ABOUT THIS BOOK
This book explores what's happening to ways of seeing urban spaces in the contemporary moment, when so many of the technologies through which cities are visualised are digital. Cities have always been pictured, in many media and for many different purposes. This edited collection explores how that picturing is changing in an era of digital visual culture. Analogue visual technologies like film cameras were understood as creating some sort of a trace of the real city. Digital visual technologies, in contrast, harvest and process digital data to create images that are constantly refreshed, modified and circulated. Each of the chapters in this volume examines a different example of this processual visuality is reconfiguring the spatial and temporal organisation of urban life.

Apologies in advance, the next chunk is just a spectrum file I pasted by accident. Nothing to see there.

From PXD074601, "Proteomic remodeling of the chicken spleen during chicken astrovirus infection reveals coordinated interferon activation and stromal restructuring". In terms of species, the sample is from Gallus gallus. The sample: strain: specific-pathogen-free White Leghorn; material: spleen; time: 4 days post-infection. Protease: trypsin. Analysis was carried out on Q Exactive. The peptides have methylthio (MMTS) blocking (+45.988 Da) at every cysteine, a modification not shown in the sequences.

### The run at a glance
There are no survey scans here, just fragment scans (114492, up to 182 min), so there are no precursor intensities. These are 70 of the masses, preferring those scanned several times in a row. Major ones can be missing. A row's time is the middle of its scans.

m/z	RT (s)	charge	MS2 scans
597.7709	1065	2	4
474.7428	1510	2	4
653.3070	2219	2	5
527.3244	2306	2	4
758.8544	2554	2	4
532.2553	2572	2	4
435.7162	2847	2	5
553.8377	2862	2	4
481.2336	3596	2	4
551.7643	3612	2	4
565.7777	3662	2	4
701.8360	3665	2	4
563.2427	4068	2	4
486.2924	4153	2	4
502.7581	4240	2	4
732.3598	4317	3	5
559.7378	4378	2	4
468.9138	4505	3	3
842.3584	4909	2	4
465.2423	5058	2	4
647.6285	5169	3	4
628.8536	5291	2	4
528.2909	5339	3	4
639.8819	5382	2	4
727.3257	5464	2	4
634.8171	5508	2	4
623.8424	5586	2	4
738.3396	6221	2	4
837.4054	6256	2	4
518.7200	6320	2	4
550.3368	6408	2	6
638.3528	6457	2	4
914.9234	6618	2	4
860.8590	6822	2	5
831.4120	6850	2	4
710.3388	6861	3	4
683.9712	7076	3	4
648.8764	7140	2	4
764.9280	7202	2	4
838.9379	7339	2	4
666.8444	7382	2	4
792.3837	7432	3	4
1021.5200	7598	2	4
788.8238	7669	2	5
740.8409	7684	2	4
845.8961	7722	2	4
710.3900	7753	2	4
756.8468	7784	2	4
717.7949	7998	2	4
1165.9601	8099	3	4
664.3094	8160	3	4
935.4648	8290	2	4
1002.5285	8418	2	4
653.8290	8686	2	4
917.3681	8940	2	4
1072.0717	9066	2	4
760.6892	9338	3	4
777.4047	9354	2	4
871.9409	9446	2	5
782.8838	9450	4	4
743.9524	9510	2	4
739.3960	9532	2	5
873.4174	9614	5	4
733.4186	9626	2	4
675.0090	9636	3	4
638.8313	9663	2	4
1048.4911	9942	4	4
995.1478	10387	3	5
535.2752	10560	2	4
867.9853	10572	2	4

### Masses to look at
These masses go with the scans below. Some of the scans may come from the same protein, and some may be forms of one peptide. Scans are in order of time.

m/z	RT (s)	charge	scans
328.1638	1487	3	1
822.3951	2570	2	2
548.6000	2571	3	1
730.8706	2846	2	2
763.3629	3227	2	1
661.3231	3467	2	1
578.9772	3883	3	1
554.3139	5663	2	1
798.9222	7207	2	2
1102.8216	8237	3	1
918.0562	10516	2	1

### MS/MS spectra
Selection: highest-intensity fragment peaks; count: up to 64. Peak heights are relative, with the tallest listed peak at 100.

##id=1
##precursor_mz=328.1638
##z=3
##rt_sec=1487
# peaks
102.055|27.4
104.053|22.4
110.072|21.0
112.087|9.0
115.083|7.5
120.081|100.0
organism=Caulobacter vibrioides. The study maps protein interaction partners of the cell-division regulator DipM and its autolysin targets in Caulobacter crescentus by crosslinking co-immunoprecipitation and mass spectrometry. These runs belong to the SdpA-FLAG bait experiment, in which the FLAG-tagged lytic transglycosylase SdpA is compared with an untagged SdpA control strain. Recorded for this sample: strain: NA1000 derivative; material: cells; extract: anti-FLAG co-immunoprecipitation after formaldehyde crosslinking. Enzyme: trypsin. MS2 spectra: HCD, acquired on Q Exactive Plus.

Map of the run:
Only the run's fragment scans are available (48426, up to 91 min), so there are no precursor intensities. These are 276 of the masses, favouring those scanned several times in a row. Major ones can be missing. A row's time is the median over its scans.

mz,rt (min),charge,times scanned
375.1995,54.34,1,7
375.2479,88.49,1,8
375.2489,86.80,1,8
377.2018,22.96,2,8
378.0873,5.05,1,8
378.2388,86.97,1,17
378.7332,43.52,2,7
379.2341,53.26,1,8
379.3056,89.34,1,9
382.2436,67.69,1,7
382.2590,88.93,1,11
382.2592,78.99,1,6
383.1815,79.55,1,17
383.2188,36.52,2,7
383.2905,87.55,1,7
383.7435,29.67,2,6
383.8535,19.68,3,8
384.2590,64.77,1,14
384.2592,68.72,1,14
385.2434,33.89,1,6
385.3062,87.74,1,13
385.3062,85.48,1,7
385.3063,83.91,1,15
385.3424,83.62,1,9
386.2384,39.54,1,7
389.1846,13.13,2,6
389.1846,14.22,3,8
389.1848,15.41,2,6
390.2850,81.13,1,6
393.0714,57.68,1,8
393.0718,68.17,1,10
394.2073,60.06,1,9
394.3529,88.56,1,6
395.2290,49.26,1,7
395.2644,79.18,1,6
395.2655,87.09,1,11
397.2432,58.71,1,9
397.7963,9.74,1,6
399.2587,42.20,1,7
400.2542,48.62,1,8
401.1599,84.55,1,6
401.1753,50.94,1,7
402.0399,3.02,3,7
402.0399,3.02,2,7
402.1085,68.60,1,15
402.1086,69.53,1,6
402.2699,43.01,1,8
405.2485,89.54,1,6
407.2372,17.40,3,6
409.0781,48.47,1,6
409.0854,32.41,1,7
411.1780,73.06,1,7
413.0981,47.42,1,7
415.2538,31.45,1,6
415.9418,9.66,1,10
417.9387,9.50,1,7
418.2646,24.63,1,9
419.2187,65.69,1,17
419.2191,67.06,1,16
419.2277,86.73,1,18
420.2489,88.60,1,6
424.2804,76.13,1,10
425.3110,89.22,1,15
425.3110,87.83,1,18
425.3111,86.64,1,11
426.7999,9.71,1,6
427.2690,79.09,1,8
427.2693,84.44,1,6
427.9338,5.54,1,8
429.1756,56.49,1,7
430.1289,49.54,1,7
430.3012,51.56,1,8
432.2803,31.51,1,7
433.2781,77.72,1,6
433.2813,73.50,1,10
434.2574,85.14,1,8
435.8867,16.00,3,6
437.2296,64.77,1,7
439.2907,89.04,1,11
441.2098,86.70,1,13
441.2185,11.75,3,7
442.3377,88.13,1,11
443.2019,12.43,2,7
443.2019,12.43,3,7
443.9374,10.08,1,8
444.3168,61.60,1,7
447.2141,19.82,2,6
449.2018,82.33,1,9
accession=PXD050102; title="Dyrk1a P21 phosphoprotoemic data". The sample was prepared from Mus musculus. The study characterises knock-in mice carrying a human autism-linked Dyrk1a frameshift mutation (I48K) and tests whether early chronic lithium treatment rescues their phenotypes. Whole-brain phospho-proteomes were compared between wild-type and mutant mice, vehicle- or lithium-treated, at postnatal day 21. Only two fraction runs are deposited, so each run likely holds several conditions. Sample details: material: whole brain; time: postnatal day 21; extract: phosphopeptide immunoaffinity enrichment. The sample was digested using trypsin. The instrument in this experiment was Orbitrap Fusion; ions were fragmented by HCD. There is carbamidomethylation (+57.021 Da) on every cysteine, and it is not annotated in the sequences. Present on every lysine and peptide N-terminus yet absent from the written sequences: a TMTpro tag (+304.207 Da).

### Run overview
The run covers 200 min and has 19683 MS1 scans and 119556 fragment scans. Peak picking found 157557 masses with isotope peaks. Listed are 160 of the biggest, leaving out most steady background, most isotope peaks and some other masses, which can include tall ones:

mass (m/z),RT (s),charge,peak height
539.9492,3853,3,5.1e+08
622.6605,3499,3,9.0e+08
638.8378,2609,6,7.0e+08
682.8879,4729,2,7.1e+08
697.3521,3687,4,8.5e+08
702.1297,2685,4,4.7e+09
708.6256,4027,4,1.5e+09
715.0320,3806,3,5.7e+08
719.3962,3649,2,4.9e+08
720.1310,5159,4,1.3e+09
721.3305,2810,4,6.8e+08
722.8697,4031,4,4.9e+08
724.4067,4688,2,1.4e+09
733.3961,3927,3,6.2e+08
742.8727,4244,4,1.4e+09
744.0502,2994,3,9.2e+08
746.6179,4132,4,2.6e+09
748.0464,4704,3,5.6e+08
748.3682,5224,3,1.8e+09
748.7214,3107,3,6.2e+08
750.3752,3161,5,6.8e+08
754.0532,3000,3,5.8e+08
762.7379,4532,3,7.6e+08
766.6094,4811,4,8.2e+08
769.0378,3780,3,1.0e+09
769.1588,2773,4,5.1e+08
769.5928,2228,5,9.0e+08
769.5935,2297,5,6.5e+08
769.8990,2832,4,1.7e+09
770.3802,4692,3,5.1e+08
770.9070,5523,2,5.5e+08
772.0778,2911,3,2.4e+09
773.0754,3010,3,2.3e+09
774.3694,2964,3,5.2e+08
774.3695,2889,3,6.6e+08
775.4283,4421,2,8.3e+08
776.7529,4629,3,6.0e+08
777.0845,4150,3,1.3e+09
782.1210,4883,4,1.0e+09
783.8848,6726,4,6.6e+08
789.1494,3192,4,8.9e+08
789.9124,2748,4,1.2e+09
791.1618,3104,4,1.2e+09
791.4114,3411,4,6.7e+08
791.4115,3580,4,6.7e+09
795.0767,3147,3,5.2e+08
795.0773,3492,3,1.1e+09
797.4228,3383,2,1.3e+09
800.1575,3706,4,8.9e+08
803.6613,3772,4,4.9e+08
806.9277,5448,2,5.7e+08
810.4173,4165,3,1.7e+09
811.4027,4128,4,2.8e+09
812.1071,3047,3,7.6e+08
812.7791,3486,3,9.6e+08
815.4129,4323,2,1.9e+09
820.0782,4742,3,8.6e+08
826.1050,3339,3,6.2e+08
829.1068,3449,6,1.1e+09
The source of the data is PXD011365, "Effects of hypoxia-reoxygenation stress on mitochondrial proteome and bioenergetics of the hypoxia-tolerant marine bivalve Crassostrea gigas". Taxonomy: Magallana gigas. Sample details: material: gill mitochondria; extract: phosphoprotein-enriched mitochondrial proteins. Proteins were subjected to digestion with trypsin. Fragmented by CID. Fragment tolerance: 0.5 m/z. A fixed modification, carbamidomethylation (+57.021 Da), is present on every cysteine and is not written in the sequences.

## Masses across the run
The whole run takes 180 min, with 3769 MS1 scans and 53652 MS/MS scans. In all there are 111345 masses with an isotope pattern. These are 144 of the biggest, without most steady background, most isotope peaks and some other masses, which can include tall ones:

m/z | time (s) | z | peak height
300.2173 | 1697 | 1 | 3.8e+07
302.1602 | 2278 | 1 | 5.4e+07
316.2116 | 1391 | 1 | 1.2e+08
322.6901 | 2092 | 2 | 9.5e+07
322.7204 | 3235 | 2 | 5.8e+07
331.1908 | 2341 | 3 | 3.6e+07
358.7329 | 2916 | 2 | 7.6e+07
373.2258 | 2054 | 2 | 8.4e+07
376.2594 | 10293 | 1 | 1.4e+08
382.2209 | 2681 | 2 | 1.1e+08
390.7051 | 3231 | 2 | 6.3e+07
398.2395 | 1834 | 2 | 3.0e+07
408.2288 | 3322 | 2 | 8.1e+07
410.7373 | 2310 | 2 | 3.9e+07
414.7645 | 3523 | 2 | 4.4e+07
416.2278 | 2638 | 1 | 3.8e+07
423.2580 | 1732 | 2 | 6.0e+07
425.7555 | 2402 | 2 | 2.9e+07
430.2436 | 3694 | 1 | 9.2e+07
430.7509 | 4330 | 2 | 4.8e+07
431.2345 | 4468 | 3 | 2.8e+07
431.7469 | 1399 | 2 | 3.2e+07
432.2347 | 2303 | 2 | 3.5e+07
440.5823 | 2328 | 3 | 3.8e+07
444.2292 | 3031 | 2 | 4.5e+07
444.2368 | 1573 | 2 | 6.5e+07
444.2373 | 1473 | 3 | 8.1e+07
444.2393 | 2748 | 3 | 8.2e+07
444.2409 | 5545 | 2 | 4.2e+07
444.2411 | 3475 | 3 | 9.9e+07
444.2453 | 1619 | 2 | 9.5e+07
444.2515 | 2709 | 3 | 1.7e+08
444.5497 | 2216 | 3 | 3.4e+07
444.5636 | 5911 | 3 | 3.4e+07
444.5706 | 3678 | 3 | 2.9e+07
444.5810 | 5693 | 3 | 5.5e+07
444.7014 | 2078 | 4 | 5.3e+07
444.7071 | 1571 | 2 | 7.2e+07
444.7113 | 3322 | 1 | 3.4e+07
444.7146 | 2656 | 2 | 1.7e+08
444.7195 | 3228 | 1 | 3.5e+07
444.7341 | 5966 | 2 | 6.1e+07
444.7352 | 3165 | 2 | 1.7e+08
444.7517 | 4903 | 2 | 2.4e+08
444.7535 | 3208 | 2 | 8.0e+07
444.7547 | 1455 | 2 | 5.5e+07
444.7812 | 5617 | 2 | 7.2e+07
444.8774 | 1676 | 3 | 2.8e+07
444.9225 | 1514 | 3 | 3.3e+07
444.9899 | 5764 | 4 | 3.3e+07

Gillian Rose is Professor of Human Geography at the University of Oxford and a Fellow of the British Academy and of the Academy of Social Sciences. She is the author of Feminism and Geography (Polity, 1993), Doing Family Photography (Ashgate, 2010), The New Urban Aesthetic: Digital Experiences of Urban Change written with Monica Degen (Bloomsbury, 2022) and Visual Methodologies (Sage, fifth edition 2022), as well as many papers on images, visualising technologies and ways of seeing in urban, domestic and archival spaces. Her current research interests focus on contemporary digital visual culture.